Tim Rice and Andrew Lloyd Webber’s Jesus Christ Superstar set the world buzzing when it first appeared on vinyl in 1970 and on Broadway in 1971.
Later on, the film’s director Norman Jewison would say, “My hope is that audiences will take this for what it is – an opera, not history. These kids are trying to take Jesus off the stained-glass windows and get him down on the street.”
Tim Rice did with this story the same thing that clergy across America do every Sunday morning: remove it from its distant past and foreign culture and give it resonance and relevance to the issues and obstacles we face every day.
In setting the story of Judas’ betrayal of Jesus for the modern stage, lyricist Tim Rice approached the story as political history instead of revealed scripture, and Jesus as radical political activist (mirroring the times) rather than as the son of God.
Rice says he was first inspired by the lyric from Bob Dylan song, “With God on Our Side”:
“I can’t think for you, you’ll have to decide, did Judas Iscariot have God on his side?”
Rice was quoted at the time saying, “We need to humanize Christ, because for me, I find Jesus as portrayed in the Gospels as a God as a very unrealistic figure. The same is true, on the other hand, for Judas who is portrayed just as a sort of cardboard cut-out figure of evil.”
The bulk of American and British critics complained repeatedly this was not a proper retelling of the Biblical story. Rice and Lloyd Webber never intended to tell the “Biblical” story, but instead an alternative story of famous events. What’s more, they’re telling the story of Judas, not Jesus.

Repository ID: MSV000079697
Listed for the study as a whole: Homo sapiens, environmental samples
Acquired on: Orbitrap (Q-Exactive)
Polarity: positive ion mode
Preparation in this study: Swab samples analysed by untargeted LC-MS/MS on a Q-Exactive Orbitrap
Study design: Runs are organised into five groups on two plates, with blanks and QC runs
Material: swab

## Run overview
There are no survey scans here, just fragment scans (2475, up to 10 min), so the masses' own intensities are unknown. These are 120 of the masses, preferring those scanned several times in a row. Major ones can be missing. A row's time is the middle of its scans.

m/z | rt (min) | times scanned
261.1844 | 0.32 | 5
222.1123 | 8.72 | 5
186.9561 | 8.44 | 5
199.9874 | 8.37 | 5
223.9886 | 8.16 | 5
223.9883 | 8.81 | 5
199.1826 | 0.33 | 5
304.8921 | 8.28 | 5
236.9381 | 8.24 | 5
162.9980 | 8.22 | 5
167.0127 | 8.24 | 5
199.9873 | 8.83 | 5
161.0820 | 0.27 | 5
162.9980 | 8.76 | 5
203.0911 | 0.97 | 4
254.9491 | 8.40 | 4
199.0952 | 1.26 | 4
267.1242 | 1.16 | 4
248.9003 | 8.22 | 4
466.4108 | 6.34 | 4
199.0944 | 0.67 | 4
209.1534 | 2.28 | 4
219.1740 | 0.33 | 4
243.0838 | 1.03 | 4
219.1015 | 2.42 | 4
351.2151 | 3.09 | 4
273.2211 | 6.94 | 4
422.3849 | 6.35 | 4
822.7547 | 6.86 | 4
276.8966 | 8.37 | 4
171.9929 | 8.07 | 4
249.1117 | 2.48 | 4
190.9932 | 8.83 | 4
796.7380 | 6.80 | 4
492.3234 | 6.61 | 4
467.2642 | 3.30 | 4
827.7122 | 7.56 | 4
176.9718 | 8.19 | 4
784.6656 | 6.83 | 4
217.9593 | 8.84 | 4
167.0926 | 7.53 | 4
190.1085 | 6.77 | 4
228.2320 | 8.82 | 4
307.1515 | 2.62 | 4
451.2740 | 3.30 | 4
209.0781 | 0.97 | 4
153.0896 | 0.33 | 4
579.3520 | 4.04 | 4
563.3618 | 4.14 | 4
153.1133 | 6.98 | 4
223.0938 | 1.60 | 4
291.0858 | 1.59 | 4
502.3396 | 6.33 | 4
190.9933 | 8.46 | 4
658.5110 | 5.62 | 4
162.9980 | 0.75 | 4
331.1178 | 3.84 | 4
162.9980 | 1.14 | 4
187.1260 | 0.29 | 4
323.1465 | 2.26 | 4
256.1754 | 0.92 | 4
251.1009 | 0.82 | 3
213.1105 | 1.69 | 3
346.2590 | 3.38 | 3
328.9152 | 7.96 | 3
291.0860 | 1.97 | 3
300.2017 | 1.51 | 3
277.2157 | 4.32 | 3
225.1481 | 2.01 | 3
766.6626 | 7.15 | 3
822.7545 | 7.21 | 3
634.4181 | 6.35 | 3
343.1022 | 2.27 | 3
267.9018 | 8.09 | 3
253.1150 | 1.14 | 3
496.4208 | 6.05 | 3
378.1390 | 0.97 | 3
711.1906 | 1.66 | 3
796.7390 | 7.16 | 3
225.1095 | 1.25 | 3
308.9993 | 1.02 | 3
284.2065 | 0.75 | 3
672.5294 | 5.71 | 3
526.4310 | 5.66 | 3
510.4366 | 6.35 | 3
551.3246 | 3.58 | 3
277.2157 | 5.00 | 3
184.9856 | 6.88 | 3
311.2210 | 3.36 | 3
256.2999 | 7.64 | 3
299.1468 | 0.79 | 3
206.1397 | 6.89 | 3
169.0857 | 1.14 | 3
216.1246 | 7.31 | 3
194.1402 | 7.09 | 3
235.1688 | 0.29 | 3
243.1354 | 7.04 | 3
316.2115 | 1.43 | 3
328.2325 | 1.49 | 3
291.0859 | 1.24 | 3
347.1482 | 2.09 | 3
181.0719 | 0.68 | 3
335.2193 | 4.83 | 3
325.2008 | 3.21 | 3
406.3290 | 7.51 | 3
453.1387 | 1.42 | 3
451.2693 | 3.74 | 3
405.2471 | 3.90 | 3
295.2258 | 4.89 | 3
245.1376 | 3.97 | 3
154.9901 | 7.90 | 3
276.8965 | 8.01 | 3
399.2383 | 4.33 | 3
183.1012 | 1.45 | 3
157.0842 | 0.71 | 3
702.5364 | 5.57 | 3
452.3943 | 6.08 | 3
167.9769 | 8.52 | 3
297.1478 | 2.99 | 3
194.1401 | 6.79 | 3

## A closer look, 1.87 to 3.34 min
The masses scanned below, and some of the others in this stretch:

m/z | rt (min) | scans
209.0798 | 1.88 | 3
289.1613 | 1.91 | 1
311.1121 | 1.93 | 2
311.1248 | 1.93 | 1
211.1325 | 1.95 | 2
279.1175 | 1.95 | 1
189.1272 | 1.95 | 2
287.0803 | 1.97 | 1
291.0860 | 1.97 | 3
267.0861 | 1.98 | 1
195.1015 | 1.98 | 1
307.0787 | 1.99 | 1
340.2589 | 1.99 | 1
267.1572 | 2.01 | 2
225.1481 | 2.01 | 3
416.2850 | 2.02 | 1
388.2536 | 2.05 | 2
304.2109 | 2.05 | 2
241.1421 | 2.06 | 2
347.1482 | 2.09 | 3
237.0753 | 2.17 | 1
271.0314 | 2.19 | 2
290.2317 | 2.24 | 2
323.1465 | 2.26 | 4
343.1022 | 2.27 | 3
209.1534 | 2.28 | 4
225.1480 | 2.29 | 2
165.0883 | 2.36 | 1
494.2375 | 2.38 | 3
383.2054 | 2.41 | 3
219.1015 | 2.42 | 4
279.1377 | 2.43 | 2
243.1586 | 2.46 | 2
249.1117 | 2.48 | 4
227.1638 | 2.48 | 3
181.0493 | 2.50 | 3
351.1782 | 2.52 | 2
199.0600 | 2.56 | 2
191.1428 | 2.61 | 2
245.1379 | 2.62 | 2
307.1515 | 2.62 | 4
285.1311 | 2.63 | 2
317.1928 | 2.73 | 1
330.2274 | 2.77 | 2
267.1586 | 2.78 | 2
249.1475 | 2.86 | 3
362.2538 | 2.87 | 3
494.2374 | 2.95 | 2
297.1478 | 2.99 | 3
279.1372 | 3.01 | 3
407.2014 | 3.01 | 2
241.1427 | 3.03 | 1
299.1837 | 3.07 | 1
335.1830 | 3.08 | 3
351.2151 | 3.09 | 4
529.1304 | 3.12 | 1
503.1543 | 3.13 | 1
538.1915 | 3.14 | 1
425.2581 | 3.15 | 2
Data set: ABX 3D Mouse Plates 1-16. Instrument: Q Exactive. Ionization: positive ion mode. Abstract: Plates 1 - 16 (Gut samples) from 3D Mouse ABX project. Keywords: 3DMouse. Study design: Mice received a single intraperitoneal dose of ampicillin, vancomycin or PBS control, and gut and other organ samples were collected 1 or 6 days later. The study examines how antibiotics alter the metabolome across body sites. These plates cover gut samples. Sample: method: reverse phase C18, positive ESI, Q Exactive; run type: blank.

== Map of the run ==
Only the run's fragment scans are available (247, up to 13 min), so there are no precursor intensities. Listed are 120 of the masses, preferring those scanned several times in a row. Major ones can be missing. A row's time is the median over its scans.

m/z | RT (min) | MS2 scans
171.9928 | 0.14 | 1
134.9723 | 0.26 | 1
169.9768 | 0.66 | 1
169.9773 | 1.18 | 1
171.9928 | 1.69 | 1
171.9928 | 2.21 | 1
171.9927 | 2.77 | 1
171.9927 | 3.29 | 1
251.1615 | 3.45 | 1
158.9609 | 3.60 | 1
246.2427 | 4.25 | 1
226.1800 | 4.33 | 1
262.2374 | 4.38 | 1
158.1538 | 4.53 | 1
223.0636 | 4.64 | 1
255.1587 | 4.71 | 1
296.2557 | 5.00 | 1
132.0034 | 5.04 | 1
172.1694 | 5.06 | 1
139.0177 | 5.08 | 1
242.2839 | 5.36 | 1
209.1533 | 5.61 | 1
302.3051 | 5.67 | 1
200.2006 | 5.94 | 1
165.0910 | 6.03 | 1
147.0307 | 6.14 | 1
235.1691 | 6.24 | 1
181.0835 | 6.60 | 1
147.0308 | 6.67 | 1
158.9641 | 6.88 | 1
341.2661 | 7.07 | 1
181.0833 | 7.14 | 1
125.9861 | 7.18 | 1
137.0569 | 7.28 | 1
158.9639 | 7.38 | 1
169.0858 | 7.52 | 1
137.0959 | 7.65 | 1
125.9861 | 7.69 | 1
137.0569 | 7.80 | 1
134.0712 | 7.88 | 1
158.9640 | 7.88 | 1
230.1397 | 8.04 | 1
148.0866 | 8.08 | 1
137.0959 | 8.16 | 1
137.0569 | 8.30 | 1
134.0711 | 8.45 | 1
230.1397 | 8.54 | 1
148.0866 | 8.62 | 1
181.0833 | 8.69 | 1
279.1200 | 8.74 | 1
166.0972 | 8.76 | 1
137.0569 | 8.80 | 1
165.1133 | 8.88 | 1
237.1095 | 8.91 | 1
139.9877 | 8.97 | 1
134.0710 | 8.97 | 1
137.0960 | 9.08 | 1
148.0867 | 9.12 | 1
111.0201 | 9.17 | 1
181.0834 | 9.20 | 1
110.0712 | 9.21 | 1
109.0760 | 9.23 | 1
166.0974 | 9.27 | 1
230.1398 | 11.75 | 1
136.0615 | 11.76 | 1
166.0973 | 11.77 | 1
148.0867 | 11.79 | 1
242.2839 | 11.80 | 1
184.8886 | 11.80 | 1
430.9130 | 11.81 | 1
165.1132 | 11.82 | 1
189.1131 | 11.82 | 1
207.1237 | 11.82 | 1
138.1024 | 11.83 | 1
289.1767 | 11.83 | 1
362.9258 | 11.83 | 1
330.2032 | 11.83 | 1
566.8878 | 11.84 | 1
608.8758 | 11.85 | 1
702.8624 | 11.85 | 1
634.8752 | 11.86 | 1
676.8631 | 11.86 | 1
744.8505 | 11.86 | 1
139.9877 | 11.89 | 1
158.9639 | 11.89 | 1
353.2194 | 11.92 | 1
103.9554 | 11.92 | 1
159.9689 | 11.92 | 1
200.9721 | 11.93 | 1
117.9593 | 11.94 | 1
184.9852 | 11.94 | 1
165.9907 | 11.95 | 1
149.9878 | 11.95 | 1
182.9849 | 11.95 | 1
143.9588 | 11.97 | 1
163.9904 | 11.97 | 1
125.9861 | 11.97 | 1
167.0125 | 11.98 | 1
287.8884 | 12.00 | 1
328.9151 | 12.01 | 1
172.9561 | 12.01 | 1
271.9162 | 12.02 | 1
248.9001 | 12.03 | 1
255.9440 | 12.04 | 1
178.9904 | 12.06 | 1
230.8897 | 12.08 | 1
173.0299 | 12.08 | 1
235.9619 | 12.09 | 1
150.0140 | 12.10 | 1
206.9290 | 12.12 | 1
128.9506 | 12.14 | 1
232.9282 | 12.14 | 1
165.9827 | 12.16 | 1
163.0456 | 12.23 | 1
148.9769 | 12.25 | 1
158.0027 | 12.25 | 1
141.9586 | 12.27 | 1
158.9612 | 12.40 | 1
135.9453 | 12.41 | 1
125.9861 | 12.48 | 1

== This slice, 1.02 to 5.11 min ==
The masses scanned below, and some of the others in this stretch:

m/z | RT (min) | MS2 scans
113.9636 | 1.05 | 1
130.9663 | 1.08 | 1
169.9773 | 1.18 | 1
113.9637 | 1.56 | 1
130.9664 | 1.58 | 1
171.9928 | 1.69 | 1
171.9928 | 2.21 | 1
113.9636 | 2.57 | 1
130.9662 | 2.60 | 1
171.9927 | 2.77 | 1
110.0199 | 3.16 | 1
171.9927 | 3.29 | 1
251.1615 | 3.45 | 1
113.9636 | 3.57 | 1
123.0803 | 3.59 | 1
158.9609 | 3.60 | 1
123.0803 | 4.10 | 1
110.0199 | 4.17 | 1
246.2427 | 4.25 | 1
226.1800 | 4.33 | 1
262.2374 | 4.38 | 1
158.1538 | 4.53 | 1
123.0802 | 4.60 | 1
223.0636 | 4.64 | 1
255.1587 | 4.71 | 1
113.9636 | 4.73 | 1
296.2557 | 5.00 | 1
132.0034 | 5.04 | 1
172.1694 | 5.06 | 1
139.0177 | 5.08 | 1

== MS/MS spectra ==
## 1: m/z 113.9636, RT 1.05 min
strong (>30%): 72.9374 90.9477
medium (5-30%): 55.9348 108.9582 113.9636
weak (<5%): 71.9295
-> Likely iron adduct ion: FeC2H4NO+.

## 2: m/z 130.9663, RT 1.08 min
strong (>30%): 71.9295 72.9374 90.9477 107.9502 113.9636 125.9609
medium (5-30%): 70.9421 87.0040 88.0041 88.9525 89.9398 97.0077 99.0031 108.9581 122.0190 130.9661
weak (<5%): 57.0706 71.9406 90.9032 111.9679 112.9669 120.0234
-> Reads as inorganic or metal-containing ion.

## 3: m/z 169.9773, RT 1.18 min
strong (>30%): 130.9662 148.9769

Rice and Lloyd Webber broke new ground with Jesus Christ Superstar. First, the idea of rock opera was still brand new. Though The Who’s Tommy had already been released, no rock opera had been staged. Second, the idea that rock and roll was an acceptable – even a preferable – language with which to tell this story was quite radical. And perhaps most important today, the choice to focus the show on Judas rather than Jesus.
This is not a show not about Jesus’ teachings, his divinity, his suffering on the cross, or his resurrection. That’s still very much there. This is a story asking a simple question: Why did Judas feel he needed to betray Jesus?
The show’s title song was released as a single before MCA recorded the whole opera (to see if it would be a commercial disaster). They also didn’t know that this lyric would become the central point of the entire show and the answer to the story’s central question: Why did Judas betray Jesus?
The title Jesus Christ Superstar embodies the reason for Judas’ betrayal – the “superstardom,” the hype, the baggage — it all became more important than the very important philosophical message Jesus wanted to convey, a message Judas believed in.
TICKETS NOW AVAILABLE AND GOING FAST!
Jesus Christ Superstar
Runs April 16 through May 3
Wednesday – Saturday @ 7:30pm
Sundays @ 2:00pm
April 25 & May 2 – Saturday matinees @ 2:00pm
April 29 – ASL Interpreted performance
Get them online, call 218.733.7555, or stop by in-person at the box office (located in the Duluth Depot building at 506 West Michigan Street).
Blog post inspired by the following article: New Line Theatre